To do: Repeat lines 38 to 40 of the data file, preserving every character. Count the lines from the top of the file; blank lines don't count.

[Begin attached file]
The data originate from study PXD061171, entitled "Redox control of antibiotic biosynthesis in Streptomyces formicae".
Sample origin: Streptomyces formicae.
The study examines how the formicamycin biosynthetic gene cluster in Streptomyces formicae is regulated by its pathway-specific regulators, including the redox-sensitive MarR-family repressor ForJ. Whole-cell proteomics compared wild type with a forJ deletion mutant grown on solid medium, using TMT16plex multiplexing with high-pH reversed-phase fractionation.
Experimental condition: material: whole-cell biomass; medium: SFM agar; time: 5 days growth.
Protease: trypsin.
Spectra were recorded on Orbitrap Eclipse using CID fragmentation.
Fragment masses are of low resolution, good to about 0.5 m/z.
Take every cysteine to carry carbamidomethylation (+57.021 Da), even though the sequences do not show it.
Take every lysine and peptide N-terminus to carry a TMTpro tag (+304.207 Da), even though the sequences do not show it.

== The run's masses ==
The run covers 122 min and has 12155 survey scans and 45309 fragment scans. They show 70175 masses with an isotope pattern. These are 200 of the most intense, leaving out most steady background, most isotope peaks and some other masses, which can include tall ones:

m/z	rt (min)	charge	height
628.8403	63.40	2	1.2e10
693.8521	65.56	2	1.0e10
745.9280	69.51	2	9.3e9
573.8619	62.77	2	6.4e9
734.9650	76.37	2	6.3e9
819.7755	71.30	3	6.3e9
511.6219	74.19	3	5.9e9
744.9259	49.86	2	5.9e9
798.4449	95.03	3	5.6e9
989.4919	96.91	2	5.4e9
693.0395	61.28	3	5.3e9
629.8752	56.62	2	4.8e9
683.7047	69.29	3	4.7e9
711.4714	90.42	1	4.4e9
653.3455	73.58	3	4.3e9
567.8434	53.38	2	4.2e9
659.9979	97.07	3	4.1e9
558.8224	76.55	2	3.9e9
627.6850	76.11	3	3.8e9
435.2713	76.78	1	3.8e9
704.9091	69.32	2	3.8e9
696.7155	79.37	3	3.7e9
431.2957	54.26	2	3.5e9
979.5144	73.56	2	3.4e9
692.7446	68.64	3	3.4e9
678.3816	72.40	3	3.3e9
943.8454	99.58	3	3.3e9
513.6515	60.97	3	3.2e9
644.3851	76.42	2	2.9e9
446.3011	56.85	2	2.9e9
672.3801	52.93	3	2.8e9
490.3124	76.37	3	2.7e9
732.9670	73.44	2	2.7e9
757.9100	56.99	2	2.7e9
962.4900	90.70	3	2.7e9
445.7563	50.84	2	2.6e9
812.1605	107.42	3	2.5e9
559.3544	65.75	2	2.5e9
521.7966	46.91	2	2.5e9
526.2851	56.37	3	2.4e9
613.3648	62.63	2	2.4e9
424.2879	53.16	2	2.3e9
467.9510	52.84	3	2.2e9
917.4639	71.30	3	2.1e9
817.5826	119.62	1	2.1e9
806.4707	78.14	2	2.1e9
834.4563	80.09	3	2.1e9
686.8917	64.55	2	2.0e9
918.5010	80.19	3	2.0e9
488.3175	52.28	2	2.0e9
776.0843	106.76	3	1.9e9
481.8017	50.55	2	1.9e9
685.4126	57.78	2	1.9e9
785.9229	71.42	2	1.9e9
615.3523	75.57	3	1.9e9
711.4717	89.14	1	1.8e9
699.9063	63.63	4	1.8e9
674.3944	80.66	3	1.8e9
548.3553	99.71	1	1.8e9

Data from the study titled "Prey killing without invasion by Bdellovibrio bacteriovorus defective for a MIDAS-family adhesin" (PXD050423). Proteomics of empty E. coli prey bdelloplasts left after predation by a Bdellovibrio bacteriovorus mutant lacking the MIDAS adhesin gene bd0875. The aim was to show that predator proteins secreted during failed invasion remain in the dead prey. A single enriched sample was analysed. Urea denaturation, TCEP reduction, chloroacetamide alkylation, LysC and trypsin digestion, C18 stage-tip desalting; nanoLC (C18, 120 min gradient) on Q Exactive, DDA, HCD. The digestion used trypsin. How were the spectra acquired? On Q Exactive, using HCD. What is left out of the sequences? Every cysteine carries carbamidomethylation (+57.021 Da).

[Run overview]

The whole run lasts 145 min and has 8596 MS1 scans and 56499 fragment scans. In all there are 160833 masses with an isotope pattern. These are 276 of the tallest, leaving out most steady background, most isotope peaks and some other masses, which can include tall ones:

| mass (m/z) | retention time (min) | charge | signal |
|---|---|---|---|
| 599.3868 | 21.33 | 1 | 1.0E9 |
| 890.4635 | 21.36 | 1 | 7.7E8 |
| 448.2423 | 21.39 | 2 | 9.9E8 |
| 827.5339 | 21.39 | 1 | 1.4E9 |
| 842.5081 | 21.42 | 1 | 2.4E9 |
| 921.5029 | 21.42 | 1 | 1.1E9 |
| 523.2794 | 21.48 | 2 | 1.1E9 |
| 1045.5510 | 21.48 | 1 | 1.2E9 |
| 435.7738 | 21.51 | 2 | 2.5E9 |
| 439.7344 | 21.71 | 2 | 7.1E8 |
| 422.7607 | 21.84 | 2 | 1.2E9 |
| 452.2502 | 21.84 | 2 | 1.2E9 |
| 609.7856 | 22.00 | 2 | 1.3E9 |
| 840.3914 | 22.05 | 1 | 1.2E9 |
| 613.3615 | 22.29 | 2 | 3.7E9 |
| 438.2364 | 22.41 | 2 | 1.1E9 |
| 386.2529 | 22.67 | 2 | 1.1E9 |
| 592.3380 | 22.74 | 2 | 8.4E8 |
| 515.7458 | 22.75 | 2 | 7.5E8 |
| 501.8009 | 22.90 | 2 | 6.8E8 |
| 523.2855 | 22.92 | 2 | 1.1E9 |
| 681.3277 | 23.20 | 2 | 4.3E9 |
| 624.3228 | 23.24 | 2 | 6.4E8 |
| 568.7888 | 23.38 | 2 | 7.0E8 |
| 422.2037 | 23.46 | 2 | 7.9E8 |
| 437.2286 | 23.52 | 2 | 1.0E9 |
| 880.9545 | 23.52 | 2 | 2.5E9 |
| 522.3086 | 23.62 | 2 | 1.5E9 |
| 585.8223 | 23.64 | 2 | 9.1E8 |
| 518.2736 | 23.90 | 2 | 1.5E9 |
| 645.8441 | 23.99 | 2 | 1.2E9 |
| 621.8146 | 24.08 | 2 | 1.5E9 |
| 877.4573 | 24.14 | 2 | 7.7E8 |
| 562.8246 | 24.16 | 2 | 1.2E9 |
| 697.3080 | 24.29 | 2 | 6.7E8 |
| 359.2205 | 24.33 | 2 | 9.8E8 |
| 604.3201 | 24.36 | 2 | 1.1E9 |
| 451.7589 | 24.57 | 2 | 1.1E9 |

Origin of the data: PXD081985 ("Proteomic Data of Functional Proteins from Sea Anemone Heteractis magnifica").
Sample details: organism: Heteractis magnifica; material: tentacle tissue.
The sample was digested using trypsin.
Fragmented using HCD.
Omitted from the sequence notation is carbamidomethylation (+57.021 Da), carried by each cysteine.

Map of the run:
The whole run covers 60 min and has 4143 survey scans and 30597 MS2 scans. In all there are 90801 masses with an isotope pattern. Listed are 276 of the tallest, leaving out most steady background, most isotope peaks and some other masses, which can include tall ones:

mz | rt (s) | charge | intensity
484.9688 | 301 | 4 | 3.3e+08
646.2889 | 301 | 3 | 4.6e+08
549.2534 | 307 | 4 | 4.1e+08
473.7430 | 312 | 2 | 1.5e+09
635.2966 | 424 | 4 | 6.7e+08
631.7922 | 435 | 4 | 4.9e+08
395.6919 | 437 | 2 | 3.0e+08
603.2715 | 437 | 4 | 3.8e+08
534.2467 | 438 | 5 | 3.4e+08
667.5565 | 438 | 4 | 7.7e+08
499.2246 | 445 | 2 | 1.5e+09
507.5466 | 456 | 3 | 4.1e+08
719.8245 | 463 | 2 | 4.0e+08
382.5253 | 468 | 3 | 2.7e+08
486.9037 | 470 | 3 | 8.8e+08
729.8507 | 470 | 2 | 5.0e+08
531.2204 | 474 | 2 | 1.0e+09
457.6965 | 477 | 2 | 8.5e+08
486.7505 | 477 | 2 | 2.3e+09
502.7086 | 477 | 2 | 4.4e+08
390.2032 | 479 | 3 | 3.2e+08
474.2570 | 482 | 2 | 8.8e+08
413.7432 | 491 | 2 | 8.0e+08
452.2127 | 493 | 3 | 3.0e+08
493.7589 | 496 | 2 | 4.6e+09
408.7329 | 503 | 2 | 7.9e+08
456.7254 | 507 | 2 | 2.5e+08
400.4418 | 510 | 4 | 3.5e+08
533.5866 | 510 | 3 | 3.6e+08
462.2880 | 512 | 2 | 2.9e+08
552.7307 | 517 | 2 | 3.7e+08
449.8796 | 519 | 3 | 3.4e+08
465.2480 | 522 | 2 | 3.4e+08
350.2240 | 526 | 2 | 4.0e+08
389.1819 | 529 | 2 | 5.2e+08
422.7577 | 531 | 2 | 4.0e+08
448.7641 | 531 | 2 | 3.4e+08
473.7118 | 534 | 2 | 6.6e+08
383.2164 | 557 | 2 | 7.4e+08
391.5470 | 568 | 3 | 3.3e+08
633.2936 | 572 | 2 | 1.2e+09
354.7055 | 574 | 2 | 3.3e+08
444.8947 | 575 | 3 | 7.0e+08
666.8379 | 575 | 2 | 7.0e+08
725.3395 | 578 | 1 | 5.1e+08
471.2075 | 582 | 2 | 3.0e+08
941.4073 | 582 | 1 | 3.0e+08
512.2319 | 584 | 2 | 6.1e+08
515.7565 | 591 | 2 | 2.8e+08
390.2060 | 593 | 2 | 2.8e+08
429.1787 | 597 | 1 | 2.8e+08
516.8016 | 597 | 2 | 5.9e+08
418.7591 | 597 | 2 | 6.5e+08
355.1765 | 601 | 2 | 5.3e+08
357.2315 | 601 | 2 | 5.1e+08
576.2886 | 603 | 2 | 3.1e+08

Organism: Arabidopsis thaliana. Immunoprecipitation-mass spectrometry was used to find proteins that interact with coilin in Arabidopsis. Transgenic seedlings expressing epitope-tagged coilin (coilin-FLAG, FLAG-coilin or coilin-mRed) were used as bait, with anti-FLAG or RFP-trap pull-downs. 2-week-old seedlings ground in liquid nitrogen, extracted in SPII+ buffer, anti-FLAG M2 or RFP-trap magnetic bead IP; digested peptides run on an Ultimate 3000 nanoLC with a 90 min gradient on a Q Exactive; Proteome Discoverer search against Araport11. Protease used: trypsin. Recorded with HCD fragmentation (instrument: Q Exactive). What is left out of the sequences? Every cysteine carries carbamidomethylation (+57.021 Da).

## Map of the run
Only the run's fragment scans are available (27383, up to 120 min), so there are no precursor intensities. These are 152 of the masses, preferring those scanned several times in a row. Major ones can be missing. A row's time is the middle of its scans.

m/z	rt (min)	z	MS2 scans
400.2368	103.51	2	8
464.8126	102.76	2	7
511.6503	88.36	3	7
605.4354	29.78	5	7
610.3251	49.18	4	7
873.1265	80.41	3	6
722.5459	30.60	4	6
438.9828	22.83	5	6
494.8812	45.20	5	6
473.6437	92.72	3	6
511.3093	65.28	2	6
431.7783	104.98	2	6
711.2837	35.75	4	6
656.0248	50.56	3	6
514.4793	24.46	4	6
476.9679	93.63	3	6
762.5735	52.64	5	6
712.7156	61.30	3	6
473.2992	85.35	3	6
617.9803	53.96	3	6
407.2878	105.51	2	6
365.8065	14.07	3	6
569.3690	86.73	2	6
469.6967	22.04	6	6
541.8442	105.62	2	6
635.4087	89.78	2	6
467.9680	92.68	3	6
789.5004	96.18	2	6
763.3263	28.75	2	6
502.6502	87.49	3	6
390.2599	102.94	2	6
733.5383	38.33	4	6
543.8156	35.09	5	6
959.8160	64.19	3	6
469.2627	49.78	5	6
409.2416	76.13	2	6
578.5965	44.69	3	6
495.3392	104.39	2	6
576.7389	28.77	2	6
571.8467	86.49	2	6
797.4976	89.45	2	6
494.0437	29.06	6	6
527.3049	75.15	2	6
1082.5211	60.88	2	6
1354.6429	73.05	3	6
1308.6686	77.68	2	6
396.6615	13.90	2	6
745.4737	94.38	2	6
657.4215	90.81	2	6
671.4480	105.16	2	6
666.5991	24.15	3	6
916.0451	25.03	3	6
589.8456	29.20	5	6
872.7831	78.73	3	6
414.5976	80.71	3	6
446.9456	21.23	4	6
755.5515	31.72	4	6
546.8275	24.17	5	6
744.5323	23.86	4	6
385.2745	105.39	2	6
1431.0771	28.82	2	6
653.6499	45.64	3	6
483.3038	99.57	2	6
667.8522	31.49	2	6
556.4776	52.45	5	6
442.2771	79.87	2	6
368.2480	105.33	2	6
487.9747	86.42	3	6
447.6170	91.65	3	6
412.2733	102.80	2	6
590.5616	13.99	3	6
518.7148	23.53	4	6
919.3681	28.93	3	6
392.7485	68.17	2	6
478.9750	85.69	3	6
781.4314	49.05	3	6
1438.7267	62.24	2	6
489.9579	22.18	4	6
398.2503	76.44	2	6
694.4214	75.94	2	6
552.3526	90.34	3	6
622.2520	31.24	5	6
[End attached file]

678.3816	72.40	3	3.3e9
943.8454	99.58	3	3.3e9
513.6515	60.97	3	3.2e9